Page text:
The Designers Council is dead. Long live the Designers Council!
As the calendar turned to January, IPC and the entity formerly known as the Designers Council amicably parted ways.
The event, which happened quietly after months of discussions, ended a long and productive chapter in the printed circuit design industry history.
As detailed in our 25-year retrospective on the organization in 2017 (https://pcdandf.com/pcdesign/index.php/editorial/menu-features/12246-designer-council-1712), the Designers Council began as an independent grassroots movement in locales across the US and Europe. Originally a confederacy of like-minded individuals who somehow found the energy and time to commit to bringing their colleagues together, it quickly spun into a top-down organization under the auspices of IPC.
Dieter Bergman, my late colleague at IPC and a former designer himself, was at the forefront of that movement. Bergman knew firsthand the need for designers to gain access to industry standards and, more importantly, the knowledge behind them, in order to keep up with the demands of customers and management. Back then, training was generally provided by older, experienced mentors in the same company. As conferences such as PCB West emerged, education became somewhat more structured and formalized, but there remained a need for on-demand training and at the point of use.
Bergman, along with Gary Ferrari (who eventually became executive director of the Designers Council) and dozens of others, developed a formal curriculum based on the IPC design specs and over the course of many, many meetings – I know, as I was present to record the minutes, make the copies, get the coffee, and basically supply anything short of back massages – shaped those documents and other supporting sources into a training class and certification exam. Today, some 6,000 or so certifications later, the CID (certified interconnect designer) designation is recognized worldwide.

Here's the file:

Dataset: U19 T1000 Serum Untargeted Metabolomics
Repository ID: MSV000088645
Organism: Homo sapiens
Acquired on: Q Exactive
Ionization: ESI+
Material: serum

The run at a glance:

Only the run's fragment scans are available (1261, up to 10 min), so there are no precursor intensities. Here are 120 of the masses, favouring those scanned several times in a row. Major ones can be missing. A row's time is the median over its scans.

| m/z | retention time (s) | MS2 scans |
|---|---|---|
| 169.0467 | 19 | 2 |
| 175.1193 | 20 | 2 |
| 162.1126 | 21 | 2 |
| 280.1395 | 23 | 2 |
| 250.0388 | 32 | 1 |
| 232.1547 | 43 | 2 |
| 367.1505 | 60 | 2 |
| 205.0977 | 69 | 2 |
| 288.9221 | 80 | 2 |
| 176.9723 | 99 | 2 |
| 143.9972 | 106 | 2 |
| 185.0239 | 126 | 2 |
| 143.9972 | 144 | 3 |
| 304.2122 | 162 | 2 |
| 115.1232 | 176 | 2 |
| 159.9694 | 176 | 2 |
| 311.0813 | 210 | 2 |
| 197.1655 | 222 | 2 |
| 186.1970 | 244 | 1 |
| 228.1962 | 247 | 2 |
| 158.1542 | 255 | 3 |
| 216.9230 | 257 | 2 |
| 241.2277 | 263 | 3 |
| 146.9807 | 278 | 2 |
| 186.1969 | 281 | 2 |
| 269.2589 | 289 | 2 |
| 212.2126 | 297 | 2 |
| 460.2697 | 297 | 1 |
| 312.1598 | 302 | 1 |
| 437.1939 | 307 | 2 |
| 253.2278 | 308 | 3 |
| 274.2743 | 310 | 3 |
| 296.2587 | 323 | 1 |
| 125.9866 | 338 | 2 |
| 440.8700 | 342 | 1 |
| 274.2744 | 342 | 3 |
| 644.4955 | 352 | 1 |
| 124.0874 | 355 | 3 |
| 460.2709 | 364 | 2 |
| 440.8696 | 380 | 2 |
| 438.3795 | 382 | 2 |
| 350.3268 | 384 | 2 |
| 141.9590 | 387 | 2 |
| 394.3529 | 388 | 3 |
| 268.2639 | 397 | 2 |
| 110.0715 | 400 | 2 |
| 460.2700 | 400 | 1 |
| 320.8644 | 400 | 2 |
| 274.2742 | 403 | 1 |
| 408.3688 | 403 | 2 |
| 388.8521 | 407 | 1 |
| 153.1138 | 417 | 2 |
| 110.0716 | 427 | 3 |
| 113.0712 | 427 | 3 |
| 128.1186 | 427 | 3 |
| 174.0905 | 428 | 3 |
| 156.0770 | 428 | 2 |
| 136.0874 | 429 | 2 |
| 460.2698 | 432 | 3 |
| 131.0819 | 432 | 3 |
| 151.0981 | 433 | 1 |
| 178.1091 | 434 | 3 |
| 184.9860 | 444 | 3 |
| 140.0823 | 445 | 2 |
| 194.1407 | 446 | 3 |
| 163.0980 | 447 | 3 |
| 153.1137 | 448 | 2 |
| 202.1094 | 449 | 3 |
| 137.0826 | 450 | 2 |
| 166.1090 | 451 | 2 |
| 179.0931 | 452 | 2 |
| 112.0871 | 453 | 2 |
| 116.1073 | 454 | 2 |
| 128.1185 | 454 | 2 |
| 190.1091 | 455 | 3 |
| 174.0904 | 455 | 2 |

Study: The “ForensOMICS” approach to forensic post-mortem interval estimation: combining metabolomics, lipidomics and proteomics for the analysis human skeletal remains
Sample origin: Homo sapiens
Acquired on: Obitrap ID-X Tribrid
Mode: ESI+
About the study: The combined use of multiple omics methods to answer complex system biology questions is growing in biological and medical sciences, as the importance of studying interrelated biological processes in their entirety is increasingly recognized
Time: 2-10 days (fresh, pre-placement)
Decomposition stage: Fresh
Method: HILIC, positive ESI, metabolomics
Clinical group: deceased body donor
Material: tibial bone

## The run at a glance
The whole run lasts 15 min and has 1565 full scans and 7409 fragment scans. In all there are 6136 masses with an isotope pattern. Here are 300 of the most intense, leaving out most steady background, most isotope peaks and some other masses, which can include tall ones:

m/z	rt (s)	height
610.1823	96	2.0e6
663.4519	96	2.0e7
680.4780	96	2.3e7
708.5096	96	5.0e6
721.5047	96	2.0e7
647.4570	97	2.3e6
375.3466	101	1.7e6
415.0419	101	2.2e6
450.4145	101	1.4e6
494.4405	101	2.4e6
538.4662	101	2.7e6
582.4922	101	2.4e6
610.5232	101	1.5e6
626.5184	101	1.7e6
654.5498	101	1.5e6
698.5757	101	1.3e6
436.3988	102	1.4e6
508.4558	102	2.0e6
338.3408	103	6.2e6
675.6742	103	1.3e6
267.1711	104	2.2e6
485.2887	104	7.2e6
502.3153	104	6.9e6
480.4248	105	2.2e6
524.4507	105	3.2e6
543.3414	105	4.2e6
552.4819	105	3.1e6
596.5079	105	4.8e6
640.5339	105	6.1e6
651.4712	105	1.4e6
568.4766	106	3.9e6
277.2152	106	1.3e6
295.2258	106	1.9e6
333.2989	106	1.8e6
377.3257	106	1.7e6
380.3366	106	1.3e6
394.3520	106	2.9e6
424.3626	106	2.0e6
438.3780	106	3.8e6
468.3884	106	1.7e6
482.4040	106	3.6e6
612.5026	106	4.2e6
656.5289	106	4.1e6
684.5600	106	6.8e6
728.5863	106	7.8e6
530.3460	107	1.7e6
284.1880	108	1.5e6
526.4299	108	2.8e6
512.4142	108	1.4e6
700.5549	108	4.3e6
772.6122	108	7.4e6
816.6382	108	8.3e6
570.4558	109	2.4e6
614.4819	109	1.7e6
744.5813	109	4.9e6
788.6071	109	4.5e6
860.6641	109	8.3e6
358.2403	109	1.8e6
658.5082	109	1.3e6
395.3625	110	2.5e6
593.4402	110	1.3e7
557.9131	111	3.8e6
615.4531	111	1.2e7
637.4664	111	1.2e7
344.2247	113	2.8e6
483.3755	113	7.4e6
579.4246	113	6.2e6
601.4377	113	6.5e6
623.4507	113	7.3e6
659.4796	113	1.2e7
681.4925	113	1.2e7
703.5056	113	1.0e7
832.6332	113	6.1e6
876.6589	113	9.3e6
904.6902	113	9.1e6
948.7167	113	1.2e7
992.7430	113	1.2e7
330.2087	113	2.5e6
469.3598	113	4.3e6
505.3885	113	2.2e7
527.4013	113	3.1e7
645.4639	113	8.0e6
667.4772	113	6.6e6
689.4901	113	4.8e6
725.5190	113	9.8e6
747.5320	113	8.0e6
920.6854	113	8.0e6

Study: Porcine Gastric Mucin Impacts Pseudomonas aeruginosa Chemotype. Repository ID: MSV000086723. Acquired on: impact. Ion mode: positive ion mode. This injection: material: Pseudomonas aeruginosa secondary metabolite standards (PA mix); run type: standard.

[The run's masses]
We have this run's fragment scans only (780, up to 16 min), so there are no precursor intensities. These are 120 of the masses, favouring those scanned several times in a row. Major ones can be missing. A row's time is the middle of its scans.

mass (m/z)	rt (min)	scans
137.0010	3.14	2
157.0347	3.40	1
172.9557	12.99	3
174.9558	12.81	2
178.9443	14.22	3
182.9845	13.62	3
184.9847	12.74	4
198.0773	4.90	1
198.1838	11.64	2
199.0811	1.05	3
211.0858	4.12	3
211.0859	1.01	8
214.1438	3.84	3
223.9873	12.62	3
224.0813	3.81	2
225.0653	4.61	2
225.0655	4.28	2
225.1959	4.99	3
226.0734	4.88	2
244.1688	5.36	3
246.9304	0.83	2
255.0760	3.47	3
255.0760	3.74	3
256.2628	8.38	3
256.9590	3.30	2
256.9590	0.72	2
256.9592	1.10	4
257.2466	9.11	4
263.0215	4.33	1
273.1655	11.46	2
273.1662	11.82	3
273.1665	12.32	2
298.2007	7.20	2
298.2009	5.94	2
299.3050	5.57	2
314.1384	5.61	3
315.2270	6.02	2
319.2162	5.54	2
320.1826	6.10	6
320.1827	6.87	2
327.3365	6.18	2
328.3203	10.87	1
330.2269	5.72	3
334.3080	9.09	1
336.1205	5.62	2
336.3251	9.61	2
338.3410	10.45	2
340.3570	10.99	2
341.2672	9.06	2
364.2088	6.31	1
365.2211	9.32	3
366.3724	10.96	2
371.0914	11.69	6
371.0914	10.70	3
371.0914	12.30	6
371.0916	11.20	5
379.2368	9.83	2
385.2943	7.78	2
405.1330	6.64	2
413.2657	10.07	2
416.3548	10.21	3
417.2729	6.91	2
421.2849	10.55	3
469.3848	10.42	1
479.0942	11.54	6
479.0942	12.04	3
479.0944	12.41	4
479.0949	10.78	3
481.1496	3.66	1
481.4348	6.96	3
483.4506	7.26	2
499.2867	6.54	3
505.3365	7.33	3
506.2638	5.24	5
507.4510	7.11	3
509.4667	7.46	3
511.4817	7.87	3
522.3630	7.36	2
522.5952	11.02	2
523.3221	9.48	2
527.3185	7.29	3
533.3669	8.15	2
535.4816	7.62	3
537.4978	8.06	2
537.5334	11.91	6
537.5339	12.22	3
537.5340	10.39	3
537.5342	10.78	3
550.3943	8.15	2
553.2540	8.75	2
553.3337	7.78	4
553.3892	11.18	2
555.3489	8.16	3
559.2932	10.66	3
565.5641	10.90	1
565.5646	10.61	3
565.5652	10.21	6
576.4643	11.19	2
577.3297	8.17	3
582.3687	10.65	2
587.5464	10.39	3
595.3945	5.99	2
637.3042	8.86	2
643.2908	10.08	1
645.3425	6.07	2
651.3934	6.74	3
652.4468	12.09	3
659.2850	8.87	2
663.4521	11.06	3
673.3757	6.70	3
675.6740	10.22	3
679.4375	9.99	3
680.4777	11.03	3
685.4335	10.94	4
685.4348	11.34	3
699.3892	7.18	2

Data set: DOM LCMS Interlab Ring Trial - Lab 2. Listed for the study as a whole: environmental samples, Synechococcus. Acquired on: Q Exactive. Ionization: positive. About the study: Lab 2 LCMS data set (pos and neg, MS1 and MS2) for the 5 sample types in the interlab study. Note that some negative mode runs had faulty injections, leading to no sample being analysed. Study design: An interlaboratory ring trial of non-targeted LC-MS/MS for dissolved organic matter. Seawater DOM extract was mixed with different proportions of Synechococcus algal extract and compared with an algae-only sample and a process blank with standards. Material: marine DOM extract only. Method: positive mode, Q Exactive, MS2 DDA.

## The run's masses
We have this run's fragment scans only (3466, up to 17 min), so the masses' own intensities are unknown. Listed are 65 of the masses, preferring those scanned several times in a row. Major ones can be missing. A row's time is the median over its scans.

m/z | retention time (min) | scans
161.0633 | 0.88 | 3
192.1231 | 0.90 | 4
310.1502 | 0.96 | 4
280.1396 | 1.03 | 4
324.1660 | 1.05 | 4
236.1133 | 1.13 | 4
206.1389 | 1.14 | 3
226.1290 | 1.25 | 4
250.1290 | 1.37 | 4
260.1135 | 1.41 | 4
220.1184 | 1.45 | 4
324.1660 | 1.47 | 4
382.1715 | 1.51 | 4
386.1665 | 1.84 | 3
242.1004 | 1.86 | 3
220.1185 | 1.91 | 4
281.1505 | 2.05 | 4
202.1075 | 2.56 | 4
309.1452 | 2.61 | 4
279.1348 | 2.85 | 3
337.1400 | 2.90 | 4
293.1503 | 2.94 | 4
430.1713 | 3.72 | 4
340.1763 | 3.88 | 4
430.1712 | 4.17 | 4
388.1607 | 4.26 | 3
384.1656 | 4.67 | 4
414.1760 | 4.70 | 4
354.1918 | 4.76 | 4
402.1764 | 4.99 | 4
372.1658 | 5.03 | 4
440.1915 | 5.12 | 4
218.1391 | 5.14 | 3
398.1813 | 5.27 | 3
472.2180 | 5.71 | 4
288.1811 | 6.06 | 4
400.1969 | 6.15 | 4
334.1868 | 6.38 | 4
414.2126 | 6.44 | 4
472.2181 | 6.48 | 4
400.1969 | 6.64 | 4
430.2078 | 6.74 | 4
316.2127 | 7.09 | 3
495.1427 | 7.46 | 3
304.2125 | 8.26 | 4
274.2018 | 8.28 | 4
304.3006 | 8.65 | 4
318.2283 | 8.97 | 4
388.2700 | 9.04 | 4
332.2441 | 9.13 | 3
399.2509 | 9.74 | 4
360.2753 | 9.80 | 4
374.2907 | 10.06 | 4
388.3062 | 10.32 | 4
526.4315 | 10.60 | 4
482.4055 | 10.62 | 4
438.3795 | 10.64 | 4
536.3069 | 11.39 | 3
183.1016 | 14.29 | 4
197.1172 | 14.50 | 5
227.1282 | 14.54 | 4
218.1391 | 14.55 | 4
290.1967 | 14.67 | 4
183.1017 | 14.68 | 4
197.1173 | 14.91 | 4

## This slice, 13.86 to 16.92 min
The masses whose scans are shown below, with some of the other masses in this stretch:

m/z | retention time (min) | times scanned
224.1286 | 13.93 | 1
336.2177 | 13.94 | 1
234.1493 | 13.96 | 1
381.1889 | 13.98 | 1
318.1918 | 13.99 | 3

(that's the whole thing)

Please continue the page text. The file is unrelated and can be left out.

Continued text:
For most of its 25 years, the Designers Council operated almost as a standalone entity, alongside and contributing to IPC, but with its own management structure. The latest development has IPC making the organization more like its other committees. The new program, called IPC Design, is said to encompass many different aspects of the programs IPC has. Teresa Rowe, senior director, assembly and standards technology, tells me IPC Drive will have a new advisory group made up of representatives from major geographical regions and headed by Karen McConnell of Northrop Grumman. The certification program will remain as is for now, IPC added.
Meanwhile, the former executive board of the Designers Council is launching its own organization, called the Printed Circuit Engineering Association (PCEA). In a statement, the 10 founding directors said the new association plans to support IPC and its efforts, including in the standards arena. But it will work with other electronics industry organizations and standards bodies as well. (See the full letter at pcdandf.com under the PCEA section.)
For its part, IPC wants to continue a local chapter model, but plans to bifurcate the effort by establishing professional and student chapters. The former, IPC says, will serve to support and mentor the latter, as part of IPC’s larger effort to prospect potential STEM students for future employment in electronics design and manufacturing.
It’s a good goal. I am eager to see, however, how the new PCEA works out, now that it is free of any constraints of IPC. Trade associations do a lot of good work, but as they gain in size and develop new goals and strategies, it sometimes works against them. My sense in talking to many of the former directors of the Designers Council is the time had come for both groups to start anew. After 25 years, designers have taken their rightful place as essential cogs in the product development chain. Bergman’s vision has been realized, and it’s time for the next chapter to begin.
P.S. See us this month at IPC Apex Expo, booth #2748. And check out PCB2Day, our popular training series, with separate workshops on design engineering and assembly coming to Austin, TX, in late March. Visit pcb2day.com for details.